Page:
Japan's Mitsubishi wants in on North America's fast-growing pickup truck market, and will make good on that desire in 2024.
According to Wards Auto, Mitsu is in charge of developing a new body-on-frame truck platform that will underpin the next generation of its own pickup model (known as Triton or L200, depending on the market) and the Nissan Frontier. Nissan's next-gen Frontier is expected in 2021, suggesting to us that Mitsu's new truck architecture is closer to being ready for action than its pickup's planned 2024 arrival (as a 2025 model) would indicate.
Mitsu updated the Triton/L200 last year for the 2020 model year. However, that truck is probably too small to be competitive in North America, being 76 mm narrower and 155 mm shorter than the 2019 Ford Ranger, and riding on a 220-mm shorter wheelbase. Its engines are notably less potent than those offered by North America's current mid-size pickup makers: in Mexico, base models get a gas four-cylinder with 126 hp/143 lb-ft of torque, or a turbodiesel making 134 hp and 232 lb-ft.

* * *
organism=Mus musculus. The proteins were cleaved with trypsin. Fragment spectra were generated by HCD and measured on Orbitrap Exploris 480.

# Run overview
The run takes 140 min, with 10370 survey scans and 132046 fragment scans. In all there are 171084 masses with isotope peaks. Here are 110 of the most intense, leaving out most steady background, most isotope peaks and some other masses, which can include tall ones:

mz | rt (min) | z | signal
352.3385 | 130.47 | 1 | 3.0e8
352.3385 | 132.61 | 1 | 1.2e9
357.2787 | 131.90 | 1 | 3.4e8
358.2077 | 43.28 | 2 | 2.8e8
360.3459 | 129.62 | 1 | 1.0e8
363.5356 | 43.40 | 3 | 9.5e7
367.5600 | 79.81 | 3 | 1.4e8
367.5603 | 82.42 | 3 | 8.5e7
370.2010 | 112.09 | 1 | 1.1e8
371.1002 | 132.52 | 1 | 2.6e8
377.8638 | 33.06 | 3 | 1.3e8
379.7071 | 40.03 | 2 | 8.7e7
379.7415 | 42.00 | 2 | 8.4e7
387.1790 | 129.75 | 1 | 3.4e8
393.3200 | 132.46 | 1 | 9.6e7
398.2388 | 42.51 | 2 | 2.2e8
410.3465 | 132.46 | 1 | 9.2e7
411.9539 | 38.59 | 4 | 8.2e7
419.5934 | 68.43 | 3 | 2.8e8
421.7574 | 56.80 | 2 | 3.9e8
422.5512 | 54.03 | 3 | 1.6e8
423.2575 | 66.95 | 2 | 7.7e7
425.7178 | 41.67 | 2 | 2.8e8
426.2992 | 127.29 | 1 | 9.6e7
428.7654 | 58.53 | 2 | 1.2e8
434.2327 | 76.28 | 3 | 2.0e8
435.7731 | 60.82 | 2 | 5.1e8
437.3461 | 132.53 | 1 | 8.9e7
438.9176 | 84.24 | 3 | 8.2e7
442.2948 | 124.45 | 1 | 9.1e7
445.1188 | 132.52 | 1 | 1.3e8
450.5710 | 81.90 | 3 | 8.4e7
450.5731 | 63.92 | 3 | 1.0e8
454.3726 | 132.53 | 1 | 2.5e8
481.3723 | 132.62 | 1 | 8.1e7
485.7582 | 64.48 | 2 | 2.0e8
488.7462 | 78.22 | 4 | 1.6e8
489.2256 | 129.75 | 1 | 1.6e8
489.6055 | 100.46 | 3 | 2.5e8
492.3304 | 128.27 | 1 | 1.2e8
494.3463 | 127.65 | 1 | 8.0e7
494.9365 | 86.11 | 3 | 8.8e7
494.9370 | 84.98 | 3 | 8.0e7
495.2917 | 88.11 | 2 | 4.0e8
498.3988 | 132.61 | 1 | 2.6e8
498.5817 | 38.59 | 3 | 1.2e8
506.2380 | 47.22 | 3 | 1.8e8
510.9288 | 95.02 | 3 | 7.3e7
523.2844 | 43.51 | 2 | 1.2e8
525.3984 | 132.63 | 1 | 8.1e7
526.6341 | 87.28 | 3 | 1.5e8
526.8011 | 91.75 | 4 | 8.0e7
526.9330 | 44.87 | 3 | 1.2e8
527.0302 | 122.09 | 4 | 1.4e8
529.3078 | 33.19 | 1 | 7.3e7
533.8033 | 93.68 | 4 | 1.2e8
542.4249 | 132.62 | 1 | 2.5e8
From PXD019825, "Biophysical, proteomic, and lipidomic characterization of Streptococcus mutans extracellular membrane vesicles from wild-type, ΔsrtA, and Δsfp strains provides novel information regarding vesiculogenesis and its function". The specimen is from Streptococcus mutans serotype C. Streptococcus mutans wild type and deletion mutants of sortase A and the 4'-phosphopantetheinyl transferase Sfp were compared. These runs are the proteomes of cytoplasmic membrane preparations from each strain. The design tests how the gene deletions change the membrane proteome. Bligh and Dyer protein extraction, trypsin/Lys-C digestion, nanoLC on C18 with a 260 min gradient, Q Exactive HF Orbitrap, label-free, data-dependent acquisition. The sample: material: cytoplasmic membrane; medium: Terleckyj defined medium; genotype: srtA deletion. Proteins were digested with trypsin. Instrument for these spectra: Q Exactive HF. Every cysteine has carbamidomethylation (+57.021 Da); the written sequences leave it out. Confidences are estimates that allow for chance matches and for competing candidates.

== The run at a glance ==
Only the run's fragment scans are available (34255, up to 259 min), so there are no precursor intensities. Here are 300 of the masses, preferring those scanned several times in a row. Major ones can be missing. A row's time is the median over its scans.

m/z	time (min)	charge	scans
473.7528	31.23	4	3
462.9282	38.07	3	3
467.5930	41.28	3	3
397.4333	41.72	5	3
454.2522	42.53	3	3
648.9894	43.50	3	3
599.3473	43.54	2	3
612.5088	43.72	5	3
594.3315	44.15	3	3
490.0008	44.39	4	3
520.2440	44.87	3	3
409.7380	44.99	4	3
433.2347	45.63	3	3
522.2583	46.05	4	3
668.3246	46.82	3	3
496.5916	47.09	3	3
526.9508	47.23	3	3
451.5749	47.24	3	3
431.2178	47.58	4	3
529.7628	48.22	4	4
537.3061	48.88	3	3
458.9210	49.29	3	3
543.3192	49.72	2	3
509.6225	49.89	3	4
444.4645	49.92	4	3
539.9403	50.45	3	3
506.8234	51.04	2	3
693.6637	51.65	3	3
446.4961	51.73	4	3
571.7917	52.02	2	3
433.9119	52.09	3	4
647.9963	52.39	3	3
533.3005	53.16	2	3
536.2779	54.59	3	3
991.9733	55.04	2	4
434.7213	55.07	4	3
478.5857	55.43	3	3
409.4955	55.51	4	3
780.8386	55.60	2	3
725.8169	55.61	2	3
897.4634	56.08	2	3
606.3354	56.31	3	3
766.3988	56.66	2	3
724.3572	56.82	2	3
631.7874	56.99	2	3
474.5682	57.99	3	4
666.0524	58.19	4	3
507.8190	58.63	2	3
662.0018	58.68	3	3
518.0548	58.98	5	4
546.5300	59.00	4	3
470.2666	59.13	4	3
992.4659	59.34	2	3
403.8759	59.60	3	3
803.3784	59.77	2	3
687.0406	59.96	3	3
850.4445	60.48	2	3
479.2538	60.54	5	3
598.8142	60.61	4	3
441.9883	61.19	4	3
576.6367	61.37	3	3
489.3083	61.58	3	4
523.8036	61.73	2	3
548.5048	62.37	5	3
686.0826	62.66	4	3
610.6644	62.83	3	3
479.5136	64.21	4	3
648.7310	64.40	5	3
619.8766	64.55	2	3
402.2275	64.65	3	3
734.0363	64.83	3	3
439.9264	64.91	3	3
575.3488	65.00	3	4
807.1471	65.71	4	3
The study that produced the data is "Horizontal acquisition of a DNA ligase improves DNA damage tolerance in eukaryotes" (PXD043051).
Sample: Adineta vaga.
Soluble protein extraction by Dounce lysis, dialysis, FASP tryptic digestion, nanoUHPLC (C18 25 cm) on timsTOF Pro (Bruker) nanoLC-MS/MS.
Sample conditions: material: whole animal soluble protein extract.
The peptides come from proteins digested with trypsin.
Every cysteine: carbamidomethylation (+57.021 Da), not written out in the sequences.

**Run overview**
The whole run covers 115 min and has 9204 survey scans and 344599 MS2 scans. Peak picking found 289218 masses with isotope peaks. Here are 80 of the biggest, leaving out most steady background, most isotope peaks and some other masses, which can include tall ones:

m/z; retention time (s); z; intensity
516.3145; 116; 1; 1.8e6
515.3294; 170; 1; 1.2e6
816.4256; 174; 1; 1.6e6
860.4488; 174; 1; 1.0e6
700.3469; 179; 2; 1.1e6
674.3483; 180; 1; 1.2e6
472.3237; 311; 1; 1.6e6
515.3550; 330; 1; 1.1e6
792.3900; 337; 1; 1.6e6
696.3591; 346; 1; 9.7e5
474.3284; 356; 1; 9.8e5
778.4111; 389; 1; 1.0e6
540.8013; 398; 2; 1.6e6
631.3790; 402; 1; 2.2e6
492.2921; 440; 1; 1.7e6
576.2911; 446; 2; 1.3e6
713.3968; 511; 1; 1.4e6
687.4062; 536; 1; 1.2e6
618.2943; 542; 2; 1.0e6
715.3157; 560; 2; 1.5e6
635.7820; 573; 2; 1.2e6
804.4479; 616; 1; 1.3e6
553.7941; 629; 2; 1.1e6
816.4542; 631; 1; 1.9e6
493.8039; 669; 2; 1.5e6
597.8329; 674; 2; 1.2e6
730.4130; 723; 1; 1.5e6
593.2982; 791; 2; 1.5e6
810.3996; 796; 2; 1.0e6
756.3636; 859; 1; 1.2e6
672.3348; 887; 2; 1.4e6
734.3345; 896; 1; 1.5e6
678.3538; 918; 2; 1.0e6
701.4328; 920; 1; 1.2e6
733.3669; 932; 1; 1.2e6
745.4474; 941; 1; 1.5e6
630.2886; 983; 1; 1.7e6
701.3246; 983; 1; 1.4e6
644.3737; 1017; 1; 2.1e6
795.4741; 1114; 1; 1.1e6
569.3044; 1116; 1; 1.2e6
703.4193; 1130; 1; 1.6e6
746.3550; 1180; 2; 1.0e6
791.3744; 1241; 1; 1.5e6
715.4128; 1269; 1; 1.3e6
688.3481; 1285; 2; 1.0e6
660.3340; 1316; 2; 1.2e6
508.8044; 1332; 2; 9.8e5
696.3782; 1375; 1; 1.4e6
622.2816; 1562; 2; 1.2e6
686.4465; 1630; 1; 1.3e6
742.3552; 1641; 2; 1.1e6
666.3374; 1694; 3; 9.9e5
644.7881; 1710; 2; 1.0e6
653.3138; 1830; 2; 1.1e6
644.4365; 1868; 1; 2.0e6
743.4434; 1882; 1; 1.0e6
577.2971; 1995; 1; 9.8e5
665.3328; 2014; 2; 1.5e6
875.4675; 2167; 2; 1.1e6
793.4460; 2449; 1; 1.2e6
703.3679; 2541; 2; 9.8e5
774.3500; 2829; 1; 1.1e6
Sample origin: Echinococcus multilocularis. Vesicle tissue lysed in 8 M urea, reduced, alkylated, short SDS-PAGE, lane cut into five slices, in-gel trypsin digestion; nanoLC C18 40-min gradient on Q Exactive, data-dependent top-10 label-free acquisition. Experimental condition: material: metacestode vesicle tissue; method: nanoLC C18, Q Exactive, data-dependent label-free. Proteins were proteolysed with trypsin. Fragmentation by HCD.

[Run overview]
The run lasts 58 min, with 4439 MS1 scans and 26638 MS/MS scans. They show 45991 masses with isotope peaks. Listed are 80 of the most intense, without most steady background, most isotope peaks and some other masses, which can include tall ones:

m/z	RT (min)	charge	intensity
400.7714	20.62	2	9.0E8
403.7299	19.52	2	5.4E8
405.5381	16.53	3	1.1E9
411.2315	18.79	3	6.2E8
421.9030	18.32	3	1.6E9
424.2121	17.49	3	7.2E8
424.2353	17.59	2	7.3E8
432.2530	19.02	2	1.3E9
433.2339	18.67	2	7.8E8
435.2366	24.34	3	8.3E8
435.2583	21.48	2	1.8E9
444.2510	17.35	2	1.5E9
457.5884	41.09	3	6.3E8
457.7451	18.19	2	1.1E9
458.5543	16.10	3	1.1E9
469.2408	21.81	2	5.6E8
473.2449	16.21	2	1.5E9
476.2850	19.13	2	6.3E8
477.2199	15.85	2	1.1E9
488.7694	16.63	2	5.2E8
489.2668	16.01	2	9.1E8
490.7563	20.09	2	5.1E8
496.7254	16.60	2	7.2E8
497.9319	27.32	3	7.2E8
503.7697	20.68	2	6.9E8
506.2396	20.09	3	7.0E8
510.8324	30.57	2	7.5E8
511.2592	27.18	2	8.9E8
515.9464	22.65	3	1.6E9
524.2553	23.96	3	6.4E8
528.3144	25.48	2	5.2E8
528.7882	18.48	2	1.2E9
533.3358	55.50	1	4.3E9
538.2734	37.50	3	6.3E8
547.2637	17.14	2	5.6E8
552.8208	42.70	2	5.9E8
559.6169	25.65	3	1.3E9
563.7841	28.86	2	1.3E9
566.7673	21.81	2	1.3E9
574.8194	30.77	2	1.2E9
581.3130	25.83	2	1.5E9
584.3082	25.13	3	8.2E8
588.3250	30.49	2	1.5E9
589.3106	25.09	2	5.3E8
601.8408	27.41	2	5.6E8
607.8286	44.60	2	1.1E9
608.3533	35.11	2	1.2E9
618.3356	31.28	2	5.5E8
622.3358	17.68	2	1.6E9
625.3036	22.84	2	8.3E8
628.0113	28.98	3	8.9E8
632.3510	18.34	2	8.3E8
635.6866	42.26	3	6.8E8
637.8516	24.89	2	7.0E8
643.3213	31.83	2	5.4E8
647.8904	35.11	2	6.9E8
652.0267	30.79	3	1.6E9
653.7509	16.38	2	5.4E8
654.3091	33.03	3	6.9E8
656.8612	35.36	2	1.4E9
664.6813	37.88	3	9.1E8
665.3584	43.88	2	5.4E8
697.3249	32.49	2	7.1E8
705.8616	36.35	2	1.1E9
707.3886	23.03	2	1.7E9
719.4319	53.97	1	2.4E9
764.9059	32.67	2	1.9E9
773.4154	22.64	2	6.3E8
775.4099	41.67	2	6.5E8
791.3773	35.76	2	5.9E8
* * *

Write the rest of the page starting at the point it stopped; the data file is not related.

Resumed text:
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While Mitsubishi may not be a household name among pickup customers, Wards says Mitsu's dealers are keen to have a truck model to offer their customers. When they get one, there's a chance it may offer a hybrid powertrain.
Mitsubishi North America's Chief Operating Officer, Mark Chaffin, alluded to Wards that the company will expand its range of hybrid vehicles to capitalize on the popularity of the 2019 Outlander PHEV plug-in hybrid model. In December, Mitsu announced it had sold more than 5,000 Outlander PHEV models in Canada in 2018, making it the country's best-selling plug-in hybrid vehicle.
There is a precedent for a hybrid pickup: GM offered its Chevrolet Silverado and GMC Sierra with its two-mode hybrid powertrain from 2009 through 2013.
Hybrid or not, a Mitsubishi Triton would theoretically attract some attention in North America, thanks to the mid-size pickup segment's recent revitalization. That kicked off in 2015 with redesigned versions of the Chevrolet Colorado and GMC Canyon, followed by Toyota's 2016 redesign of its Tacoma. The Ford Ranger was the segment's most recent addition when it returned to Canada for 2019.